The character of Sonia Sato has indeed already appeared on star girl in a cameo role played by Kristen Lee in the season two episode “Summer School: Chapter Ten”, laying the possible groundwork for the character to appear, similar to how Jakeem Williams was named in season one before to appear in season two. Another Blue Valley kid becoming a superhero is very much the Justice Society of America’s modus operandi, and having a character who specializes in martial arts would be a great way to shake up the show’s action scenes.

3 crimson avenger

There have been a few different versions of the Crimson Avengers in the pages of DC Comics, and while it would make sense to introduce the original incarnation of the pulp hero who was a member of the Seven Soldiers of Victory alongside the Shining Knight, star girl should introduce the Jill Carlye version instead. Created by Geoff Johns and Scott Kolins, Jill Carlye’s Crimson Avenger debuted in an issue of the original Stargirl comic Stars and STRIPES #9.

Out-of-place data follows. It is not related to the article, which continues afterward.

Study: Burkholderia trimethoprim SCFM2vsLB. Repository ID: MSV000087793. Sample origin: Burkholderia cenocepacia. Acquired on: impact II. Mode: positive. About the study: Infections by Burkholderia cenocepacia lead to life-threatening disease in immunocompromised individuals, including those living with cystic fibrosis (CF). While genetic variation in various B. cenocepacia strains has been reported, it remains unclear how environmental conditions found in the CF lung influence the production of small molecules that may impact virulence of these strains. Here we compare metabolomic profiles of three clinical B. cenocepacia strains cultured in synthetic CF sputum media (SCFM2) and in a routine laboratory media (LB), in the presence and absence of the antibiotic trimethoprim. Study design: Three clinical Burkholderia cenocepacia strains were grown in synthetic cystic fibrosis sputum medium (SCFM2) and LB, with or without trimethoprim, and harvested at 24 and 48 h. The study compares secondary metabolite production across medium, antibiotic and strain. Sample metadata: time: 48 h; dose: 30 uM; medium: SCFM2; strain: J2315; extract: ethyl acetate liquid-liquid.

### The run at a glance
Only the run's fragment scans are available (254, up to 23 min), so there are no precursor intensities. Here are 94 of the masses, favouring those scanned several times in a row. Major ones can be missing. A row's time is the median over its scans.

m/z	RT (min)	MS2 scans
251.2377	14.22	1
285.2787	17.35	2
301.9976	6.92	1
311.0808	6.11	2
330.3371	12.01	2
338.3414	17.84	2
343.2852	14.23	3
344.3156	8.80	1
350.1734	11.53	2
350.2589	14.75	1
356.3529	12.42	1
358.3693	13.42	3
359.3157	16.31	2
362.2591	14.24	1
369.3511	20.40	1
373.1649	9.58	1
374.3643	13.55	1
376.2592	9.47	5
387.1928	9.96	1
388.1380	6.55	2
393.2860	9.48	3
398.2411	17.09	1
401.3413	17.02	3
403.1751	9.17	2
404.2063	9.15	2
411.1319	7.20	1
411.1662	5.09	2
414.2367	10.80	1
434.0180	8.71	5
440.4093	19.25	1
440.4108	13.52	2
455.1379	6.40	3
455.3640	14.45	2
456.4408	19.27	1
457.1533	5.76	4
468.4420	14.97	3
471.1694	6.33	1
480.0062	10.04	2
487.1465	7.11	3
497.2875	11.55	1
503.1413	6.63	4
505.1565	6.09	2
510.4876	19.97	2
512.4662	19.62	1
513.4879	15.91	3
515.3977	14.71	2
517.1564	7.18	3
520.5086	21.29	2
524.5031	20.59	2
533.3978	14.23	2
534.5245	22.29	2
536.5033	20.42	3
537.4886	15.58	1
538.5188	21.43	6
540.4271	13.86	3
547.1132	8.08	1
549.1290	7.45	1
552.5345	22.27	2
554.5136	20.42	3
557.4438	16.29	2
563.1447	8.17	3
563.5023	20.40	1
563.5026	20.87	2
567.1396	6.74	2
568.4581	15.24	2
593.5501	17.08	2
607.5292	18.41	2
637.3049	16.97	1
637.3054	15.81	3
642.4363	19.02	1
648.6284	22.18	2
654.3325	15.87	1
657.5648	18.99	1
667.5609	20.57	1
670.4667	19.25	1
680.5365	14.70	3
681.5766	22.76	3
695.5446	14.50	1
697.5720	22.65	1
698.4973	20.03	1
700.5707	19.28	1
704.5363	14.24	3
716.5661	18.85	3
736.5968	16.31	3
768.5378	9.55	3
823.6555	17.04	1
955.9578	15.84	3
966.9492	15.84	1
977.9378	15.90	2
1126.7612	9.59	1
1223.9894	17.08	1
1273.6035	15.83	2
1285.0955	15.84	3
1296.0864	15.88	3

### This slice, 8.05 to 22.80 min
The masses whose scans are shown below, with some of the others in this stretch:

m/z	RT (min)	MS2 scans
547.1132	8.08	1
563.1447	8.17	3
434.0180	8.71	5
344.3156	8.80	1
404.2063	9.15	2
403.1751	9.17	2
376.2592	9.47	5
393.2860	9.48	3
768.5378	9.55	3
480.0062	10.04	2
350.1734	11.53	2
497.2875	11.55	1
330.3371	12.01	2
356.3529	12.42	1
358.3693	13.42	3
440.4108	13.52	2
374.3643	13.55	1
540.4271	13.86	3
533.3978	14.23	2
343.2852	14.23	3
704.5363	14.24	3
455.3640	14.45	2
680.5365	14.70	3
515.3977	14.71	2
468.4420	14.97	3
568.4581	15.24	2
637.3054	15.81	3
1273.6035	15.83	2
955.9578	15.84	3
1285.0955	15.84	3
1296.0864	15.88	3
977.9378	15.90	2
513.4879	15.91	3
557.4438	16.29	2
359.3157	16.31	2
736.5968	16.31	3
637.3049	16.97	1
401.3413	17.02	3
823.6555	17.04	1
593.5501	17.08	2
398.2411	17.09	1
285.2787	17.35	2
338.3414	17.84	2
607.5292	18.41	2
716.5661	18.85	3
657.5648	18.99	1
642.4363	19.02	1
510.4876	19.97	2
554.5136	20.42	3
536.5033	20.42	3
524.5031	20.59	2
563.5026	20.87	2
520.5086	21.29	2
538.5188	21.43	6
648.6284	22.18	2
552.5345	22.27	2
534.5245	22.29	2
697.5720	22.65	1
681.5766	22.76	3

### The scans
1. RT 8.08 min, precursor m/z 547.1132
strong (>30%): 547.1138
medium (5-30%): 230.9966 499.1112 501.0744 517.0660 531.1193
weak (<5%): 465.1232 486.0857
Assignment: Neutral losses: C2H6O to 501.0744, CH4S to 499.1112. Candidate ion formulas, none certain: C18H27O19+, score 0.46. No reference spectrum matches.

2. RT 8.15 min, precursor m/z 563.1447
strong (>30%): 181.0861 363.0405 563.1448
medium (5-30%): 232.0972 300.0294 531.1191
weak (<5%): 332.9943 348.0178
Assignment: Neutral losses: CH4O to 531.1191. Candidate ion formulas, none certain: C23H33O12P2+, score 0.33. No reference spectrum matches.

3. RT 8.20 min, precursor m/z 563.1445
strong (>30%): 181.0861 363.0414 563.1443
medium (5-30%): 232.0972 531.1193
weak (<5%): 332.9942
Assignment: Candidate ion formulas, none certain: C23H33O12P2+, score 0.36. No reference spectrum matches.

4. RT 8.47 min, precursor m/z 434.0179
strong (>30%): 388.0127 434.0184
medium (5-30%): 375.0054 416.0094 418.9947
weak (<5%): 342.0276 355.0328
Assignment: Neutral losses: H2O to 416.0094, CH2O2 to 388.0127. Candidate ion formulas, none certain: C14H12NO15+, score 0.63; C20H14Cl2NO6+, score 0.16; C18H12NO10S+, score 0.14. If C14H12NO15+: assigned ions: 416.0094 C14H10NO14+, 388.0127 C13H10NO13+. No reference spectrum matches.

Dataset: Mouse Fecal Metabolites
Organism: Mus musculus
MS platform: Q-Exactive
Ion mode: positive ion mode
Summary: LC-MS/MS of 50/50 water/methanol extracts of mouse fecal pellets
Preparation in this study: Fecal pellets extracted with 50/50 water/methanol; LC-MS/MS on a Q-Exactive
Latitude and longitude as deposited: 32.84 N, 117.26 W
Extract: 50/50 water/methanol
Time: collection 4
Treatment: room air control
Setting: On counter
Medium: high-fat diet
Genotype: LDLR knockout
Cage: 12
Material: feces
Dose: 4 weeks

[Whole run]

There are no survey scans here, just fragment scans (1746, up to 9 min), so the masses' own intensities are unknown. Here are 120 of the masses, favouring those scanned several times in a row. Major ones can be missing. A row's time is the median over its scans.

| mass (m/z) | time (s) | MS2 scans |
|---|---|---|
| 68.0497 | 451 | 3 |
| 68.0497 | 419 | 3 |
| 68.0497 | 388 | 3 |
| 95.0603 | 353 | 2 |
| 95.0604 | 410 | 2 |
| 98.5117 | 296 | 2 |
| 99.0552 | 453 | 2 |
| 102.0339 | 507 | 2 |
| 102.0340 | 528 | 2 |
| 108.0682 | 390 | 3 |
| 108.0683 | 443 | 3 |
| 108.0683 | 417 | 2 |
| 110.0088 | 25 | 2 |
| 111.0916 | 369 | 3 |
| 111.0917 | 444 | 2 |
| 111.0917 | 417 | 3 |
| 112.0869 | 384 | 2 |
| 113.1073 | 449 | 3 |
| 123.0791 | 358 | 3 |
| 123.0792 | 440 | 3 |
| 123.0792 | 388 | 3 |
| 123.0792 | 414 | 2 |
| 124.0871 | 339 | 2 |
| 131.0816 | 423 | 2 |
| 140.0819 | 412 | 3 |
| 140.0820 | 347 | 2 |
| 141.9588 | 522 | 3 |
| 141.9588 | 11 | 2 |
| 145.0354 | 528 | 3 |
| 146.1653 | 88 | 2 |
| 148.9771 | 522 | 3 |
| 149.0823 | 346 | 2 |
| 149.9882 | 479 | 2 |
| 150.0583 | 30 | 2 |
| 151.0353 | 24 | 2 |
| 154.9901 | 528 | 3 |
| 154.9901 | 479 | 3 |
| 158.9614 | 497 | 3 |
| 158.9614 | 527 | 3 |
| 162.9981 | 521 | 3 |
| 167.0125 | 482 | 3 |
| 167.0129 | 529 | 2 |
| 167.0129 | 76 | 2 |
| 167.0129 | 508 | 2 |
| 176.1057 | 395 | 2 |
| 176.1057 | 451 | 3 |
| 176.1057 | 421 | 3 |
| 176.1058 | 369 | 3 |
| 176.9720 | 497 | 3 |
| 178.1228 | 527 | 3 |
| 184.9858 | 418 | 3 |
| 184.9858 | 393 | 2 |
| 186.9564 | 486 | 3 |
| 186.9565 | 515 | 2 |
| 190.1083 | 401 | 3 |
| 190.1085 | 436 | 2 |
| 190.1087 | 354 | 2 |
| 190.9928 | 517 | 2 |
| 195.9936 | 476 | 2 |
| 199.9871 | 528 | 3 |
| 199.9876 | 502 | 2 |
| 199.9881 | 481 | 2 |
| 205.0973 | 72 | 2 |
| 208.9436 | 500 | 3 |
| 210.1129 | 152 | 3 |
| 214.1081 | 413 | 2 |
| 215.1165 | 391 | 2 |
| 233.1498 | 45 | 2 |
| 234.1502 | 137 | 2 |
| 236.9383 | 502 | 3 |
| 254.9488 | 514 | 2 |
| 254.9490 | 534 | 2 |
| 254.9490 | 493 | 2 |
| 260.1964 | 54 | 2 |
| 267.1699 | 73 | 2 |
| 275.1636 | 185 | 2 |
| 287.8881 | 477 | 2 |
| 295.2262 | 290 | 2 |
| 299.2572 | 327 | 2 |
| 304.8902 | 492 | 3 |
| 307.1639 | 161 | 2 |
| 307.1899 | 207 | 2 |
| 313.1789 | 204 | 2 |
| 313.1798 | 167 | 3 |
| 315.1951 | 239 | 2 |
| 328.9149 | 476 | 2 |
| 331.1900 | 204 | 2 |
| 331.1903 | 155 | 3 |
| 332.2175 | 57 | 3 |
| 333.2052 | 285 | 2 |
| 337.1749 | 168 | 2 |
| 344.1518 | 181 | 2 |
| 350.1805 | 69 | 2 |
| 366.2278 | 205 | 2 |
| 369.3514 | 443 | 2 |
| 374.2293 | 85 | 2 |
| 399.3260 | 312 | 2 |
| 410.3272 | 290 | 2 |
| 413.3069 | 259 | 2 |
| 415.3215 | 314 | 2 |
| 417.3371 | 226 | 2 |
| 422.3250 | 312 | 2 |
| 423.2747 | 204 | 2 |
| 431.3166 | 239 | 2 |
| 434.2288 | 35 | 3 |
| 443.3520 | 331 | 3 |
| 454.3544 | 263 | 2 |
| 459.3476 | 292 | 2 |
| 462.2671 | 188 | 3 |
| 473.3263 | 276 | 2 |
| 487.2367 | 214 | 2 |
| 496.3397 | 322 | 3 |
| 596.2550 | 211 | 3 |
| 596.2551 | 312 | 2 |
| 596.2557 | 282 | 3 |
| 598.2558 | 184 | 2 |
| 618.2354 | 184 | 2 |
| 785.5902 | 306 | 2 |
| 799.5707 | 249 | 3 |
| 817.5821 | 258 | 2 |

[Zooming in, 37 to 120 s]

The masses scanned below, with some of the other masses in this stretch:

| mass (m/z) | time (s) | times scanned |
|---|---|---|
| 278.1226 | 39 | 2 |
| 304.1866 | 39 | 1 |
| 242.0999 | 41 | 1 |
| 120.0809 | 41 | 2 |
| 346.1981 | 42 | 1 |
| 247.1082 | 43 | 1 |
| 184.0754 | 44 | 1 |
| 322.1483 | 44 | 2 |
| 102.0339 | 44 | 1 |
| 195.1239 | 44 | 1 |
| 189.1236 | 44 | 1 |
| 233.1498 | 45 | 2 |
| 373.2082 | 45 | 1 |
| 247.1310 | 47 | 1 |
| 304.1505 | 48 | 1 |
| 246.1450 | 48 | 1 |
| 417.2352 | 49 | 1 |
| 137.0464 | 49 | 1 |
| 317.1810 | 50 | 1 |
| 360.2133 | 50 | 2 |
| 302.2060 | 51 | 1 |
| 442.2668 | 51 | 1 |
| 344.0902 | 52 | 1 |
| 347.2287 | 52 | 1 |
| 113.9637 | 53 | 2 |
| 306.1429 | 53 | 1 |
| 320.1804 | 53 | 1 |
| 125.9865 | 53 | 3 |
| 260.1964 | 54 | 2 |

Related: Justice League and Heroism: How Superheroes Impact the World

Much like how the heroes of the Justice Society on star girl earned their nicknames by adopting the original heroes’ items, Jill Carlyle obtained a pair of cursed Colt pistols belonging to the original Crimson Avenger. We don’t even know if Jill Carlye is even her real name. The character opens up a lot of story possibilities for star girl, as it gives them a more supernatural, darker hero and creates a dramatic question of whether the character can fit in with more upbeat Justice Society heroes. Crimson Avenger could in many ways be the Wolverine of the group, the rogue who must find a way to work together as a team.

2 fast jesse